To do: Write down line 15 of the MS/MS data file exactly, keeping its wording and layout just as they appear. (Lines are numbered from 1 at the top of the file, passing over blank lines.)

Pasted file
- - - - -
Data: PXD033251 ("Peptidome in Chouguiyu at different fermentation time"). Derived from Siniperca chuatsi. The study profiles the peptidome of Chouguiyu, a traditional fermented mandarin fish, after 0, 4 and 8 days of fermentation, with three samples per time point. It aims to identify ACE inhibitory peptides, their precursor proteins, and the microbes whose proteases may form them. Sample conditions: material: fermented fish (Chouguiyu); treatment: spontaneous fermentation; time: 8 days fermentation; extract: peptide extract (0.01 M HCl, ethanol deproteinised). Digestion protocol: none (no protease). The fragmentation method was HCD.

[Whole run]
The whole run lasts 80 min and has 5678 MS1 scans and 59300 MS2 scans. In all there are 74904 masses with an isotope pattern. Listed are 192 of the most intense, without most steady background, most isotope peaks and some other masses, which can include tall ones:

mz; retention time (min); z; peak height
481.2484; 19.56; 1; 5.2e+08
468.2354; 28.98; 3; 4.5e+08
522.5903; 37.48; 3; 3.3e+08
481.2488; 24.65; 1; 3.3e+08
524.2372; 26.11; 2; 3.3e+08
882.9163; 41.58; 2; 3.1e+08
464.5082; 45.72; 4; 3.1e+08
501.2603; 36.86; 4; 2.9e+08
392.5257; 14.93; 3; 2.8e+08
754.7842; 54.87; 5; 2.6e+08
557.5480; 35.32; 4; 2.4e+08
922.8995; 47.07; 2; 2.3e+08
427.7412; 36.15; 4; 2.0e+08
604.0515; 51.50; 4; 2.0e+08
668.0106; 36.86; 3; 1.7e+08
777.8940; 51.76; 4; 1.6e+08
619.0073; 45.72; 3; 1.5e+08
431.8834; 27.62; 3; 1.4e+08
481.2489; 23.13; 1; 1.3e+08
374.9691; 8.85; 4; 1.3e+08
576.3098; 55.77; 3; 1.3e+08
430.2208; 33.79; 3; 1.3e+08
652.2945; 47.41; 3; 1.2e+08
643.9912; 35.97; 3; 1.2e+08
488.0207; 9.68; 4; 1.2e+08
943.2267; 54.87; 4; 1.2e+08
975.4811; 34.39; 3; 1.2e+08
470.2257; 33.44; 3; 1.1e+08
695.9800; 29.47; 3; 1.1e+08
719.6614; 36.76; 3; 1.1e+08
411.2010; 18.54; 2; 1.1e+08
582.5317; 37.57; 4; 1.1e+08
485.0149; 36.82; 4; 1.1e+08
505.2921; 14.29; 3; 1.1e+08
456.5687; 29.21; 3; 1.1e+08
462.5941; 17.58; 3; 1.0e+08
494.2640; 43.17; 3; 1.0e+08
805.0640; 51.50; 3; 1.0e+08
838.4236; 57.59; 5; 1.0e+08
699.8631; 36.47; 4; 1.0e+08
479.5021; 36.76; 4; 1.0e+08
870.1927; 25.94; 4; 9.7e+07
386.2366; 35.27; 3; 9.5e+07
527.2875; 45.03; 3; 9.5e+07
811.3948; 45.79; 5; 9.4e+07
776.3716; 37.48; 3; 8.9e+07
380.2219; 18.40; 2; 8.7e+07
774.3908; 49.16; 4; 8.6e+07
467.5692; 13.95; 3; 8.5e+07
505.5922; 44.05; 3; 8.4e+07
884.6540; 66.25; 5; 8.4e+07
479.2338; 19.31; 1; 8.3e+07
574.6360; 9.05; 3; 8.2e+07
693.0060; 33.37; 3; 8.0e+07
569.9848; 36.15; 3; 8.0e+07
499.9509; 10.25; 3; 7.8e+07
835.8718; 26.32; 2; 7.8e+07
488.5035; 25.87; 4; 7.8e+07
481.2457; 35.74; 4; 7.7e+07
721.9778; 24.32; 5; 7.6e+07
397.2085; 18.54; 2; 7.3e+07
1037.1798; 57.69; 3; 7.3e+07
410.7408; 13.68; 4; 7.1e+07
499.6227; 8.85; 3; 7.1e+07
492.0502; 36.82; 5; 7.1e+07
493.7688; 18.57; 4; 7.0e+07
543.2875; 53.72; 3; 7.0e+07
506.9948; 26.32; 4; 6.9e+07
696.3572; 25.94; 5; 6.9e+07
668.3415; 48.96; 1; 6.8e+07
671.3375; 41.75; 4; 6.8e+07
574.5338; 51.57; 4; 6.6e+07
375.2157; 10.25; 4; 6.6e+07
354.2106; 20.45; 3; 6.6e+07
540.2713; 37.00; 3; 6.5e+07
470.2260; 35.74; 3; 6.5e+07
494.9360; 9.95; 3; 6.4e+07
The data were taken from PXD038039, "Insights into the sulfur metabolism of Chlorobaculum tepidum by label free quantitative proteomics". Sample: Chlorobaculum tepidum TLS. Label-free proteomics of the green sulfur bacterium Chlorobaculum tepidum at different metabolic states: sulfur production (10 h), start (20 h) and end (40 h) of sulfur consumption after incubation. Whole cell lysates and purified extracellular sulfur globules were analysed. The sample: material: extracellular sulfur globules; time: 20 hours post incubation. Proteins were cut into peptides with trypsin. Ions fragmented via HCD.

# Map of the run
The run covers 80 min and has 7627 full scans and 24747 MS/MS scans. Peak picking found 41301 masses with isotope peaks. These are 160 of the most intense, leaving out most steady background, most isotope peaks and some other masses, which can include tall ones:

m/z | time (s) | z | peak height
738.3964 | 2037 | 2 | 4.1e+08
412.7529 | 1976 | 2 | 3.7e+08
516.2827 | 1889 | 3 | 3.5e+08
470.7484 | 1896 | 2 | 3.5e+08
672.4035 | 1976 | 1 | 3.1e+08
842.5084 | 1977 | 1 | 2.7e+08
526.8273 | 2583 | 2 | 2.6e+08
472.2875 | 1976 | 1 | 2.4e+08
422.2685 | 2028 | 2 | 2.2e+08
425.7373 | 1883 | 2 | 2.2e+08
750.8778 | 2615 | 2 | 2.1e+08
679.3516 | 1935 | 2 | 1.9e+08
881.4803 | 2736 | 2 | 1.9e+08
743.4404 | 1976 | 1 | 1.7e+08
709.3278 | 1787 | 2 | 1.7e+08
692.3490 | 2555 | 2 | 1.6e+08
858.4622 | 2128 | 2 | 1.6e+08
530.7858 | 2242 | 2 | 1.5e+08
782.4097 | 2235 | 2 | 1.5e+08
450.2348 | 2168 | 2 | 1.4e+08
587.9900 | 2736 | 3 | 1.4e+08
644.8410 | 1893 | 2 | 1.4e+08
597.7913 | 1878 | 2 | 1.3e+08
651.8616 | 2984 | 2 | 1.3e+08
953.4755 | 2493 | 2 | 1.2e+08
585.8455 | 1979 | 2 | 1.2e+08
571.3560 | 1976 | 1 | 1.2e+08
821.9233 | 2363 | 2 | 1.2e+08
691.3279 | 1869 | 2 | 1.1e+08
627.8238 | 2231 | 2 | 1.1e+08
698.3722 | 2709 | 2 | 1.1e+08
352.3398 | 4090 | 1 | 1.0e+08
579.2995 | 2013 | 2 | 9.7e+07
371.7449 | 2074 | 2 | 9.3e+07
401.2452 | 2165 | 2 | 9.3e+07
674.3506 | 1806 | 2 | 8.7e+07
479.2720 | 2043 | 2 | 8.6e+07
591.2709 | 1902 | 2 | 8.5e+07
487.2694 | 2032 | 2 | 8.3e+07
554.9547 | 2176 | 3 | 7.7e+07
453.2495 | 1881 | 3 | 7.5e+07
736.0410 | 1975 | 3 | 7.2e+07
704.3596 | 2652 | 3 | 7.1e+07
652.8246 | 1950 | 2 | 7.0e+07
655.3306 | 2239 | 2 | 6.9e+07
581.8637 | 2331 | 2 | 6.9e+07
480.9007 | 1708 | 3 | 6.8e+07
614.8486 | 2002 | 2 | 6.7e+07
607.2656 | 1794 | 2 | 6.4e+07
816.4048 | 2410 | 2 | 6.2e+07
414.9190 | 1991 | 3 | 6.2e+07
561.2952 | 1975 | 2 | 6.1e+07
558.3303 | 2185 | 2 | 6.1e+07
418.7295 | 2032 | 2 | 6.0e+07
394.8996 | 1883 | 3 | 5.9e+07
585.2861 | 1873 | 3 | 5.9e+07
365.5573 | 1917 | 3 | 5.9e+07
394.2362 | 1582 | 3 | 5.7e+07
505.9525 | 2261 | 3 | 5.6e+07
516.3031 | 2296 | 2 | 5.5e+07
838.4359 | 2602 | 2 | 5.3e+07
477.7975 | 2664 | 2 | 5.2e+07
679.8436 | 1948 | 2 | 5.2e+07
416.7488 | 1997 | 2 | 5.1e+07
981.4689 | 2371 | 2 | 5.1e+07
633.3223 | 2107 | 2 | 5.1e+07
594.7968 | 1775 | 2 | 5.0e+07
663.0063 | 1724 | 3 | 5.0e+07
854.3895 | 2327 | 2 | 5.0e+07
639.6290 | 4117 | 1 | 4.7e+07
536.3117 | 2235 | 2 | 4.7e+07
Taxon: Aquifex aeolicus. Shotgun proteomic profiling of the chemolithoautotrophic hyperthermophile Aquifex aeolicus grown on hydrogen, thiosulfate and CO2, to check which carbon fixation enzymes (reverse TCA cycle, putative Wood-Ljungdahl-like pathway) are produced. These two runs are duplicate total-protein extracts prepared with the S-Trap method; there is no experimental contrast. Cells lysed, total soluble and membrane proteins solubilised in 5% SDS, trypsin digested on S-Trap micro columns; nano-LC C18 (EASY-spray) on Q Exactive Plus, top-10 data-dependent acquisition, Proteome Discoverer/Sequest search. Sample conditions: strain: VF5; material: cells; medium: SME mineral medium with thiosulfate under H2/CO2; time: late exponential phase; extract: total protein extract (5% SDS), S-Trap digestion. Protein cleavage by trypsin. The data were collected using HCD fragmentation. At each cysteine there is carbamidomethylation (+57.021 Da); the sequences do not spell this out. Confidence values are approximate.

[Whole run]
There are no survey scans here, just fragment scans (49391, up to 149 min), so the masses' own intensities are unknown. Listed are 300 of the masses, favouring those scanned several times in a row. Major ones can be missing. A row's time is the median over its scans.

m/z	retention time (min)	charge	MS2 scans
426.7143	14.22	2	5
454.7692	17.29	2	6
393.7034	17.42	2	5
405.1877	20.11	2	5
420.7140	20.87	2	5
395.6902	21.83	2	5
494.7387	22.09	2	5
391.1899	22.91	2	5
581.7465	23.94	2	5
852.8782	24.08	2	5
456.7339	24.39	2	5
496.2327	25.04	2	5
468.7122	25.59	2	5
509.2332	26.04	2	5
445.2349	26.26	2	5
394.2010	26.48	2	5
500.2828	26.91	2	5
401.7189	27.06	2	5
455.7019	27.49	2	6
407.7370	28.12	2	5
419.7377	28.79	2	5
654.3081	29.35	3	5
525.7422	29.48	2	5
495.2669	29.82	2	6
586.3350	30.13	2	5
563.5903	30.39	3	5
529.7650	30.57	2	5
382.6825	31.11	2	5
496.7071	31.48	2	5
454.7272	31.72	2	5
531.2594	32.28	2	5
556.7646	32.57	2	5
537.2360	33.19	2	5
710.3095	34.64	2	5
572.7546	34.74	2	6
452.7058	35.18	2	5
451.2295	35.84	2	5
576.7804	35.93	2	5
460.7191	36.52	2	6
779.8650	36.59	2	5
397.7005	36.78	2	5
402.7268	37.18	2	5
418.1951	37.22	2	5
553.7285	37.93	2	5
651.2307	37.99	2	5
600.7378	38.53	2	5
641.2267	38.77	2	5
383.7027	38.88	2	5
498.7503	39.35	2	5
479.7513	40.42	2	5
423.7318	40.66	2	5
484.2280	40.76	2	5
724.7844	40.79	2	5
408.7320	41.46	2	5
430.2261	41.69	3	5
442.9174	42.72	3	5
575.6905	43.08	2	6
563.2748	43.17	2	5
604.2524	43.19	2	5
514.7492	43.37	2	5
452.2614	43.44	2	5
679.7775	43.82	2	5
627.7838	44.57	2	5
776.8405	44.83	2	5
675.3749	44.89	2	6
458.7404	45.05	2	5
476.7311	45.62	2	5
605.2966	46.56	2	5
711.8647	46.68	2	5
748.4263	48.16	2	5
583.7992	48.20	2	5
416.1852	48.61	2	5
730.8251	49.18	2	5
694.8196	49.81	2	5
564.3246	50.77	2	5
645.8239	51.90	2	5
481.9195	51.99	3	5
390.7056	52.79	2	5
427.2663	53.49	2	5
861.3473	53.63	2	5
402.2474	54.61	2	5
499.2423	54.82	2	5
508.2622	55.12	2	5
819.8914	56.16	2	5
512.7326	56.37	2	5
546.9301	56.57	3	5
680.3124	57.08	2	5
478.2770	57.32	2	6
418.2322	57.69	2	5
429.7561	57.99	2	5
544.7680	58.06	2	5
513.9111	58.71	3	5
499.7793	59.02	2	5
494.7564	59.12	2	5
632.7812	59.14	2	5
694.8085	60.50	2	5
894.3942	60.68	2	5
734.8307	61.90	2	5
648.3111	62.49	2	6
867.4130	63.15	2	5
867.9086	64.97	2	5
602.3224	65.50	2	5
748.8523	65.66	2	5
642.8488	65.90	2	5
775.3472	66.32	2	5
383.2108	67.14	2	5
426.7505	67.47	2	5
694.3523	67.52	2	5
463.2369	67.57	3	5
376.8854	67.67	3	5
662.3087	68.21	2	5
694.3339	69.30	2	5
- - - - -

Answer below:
557.5480; 35.32; 4; 2.4e+08